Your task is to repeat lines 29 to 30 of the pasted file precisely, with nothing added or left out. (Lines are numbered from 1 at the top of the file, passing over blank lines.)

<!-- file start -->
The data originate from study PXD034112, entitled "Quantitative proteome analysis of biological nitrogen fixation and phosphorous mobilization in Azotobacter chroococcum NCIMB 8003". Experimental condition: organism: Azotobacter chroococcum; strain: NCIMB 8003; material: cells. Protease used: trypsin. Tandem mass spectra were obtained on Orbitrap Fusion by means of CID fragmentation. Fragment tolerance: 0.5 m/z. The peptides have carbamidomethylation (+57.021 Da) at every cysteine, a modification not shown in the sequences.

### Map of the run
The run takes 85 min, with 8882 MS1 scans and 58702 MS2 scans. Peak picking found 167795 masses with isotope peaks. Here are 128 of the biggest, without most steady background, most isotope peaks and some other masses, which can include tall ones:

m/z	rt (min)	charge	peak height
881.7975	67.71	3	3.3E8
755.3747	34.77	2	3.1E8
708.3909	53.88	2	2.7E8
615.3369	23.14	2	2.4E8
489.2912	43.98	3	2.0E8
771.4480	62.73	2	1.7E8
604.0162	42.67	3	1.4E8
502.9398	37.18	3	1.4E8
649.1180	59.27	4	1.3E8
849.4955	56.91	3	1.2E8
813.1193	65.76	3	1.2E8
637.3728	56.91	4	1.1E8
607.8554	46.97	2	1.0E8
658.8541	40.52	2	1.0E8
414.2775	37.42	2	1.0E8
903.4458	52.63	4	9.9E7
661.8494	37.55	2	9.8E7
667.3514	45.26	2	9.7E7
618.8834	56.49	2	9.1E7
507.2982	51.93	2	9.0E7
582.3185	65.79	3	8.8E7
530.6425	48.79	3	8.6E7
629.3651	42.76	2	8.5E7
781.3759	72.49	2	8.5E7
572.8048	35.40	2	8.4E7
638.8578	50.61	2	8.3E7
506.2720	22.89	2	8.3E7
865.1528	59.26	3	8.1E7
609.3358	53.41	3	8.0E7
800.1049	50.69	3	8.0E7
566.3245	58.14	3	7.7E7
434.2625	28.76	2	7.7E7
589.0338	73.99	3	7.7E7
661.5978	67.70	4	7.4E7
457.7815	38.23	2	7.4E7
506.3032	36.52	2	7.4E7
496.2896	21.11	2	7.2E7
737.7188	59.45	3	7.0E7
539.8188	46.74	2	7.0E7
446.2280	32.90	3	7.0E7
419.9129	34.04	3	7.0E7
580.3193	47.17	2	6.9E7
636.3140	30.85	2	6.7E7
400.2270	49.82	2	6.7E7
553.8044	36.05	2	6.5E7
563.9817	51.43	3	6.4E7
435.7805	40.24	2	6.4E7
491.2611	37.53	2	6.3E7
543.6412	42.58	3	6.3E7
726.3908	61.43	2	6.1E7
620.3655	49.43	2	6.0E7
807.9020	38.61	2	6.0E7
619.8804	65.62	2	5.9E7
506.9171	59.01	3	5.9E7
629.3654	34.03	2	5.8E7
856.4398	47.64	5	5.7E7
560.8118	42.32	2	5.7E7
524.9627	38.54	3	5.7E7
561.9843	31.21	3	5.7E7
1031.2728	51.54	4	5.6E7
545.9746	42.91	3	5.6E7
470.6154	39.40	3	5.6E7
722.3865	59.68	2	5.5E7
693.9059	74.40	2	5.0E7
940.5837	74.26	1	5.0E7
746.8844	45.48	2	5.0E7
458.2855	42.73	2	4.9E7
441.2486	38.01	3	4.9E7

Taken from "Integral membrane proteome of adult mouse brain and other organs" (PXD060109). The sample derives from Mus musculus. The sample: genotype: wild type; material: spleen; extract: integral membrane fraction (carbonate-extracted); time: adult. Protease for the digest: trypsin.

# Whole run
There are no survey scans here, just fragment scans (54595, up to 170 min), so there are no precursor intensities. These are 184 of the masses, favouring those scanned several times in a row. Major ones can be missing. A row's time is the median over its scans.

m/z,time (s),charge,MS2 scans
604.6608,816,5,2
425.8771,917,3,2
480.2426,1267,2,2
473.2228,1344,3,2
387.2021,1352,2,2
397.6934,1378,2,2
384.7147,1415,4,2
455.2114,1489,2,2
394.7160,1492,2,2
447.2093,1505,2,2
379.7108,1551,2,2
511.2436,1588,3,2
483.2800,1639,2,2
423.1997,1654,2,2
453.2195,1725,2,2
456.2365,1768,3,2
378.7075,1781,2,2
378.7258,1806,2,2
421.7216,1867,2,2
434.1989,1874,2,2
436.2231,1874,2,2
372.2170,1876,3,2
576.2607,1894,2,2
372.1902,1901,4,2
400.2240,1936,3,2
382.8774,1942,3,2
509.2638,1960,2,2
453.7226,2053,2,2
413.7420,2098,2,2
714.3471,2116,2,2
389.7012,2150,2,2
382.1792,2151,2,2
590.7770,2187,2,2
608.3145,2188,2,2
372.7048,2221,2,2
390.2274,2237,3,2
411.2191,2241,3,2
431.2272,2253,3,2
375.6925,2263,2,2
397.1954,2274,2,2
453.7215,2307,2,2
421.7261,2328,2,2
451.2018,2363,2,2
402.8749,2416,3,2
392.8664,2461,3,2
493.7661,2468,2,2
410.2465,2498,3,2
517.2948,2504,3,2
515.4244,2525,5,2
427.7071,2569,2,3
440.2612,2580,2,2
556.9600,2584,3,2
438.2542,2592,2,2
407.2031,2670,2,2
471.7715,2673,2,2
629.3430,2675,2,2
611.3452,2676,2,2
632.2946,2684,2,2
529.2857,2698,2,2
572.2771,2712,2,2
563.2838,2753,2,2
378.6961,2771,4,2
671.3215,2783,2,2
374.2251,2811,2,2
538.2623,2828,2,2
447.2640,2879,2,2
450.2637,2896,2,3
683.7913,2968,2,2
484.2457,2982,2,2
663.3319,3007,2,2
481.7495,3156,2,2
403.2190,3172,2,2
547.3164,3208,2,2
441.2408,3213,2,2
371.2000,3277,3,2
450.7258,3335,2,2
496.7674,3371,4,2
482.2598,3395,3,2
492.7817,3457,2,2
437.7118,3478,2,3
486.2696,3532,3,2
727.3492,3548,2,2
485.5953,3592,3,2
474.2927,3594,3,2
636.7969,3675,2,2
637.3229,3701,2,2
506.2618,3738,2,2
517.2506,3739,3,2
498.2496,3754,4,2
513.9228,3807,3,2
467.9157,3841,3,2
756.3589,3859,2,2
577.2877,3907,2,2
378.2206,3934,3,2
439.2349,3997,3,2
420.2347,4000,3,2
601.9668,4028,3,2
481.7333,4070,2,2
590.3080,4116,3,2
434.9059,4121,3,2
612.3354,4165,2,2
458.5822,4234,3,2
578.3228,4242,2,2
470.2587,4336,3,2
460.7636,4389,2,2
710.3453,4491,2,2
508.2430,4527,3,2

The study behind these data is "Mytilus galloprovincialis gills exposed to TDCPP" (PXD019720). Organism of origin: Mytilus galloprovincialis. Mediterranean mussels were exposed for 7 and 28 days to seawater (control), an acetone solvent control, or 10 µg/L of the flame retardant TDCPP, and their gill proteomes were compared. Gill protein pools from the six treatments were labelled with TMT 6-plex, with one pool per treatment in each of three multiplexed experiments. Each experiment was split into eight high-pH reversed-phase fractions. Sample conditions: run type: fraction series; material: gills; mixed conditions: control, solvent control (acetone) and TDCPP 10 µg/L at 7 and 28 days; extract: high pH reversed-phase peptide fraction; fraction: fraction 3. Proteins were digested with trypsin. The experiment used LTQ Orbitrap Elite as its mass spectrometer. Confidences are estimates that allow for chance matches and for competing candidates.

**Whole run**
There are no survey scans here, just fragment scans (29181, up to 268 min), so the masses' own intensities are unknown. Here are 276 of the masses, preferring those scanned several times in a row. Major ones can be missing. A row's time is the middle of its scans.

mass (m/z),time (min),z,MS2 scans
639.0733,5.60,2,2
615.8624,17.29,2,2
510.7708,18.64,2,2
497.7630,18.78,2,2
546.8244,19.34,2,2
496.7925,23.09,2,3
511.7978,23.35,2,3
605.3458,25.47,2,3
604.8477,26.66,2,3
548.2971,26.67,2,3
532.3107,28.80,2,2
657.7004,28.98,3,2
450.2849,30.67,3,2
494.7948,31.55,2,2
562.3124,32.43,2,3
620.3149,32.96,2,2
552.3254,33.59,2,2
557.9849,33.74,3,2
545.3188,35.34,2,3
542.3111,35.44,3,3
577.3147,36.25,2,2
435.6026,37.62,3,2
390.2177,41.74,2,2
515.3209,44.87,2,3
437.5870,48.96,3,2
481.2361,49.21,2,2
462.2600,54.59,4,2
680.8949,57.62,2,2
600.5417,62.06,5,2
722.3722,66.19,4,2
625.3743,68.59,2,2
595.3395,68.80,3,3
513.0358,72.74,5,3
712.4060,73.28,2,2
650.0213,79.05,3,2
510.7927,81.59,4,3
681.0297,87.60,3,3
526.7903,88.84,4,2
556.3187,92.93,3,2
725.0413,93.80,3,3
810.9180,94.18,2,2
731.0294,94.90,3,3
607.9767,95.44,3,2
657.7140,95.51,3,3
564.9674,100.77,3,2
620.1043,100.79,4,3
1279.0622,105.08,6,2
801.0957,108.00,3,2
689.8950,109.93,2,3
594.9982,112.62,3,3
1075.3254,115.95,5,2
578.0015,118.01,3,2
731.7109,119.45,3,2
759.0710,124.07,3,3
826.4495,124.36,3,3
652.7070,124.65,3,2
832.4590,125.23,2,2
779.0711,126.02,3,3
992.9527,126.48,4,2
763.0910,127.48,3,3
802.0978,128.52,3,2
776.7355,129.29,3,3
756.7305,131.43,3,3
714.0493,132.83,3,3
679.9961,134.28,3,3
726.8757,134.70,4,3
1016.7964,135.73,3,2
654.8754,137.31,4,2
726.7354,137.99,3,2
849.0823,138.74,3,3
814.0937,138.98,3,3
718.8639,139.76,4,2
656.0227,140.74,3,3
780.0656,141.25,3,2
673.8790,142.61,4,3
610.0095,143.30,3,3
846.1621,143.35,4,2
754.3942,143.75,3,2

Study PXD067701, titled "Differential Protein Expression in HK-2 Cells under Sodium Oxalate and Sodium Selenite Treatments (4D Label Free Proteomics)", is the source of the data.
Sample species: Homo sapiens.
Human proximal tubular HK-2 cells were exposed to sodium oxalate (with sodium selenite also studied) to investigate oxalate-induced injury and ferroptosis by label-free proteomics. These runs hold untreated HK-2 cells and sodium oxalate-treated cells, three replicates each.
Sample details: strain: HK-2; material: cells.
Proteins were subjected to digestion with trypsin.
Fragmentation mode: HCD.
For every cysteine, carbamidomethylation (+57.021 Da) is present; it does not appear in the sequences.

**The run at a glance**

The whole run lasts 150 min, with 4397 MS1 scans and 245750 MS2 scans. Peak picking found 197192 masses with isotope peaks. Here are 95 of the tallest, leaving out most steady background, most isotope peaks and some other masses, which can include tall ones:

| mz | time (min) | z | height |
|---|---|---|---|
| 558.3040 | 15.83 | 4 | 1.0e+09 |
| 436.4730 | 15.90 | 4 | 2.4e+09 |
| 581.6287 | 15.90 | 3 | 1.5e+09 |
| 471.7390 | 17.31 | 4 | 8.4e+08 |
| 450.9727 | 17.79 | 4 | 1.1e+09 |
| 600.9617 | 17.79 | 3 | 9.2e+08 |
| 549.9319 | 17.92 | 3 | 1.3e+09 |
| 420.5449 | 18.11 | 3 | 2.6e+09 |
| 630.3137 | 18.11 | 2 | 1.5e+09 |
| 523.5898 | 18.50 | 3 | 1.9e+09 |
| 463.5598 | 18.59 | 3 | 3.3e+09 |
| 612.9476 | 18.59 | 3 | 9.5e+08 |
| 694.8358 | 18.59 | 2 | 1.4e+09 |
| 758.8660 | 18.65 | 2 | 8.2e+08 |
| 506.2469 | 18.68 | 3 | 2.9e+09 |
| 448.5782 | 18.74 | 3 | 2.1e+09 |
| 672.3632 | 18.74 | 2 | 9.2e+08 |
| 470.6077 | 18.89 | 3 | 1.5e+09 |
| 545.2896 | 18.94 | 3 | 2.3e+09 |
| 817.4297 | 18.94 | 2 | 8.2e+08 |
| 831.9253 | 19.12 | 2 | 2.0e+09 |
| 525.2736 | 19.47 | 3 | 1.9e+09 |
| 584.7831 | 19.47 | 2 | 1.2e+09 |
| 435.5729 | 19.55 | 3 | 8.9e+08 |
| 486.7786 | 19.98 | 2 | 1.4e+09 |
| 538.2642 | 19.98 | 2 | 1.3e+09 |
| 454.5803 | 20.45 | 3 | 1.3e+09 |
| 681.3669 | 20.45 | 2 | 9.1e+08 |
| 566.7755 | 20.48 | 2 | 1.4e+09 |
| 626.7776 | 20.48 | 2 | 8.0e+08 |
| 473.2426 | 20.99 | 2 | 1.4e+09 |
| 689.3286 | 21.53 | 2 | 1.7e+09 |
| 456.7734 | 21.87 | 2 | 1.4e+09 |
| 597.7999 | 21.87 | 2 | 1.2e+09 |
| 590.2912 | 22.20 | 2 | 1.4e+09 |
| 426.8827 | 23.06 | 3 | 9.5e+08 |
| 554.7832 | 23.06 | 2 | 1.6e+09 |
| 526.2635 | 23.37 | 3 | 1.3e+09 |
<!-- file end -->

572.8048	35.40	2	8.4E7
638.8578	50.61	2	8.3E7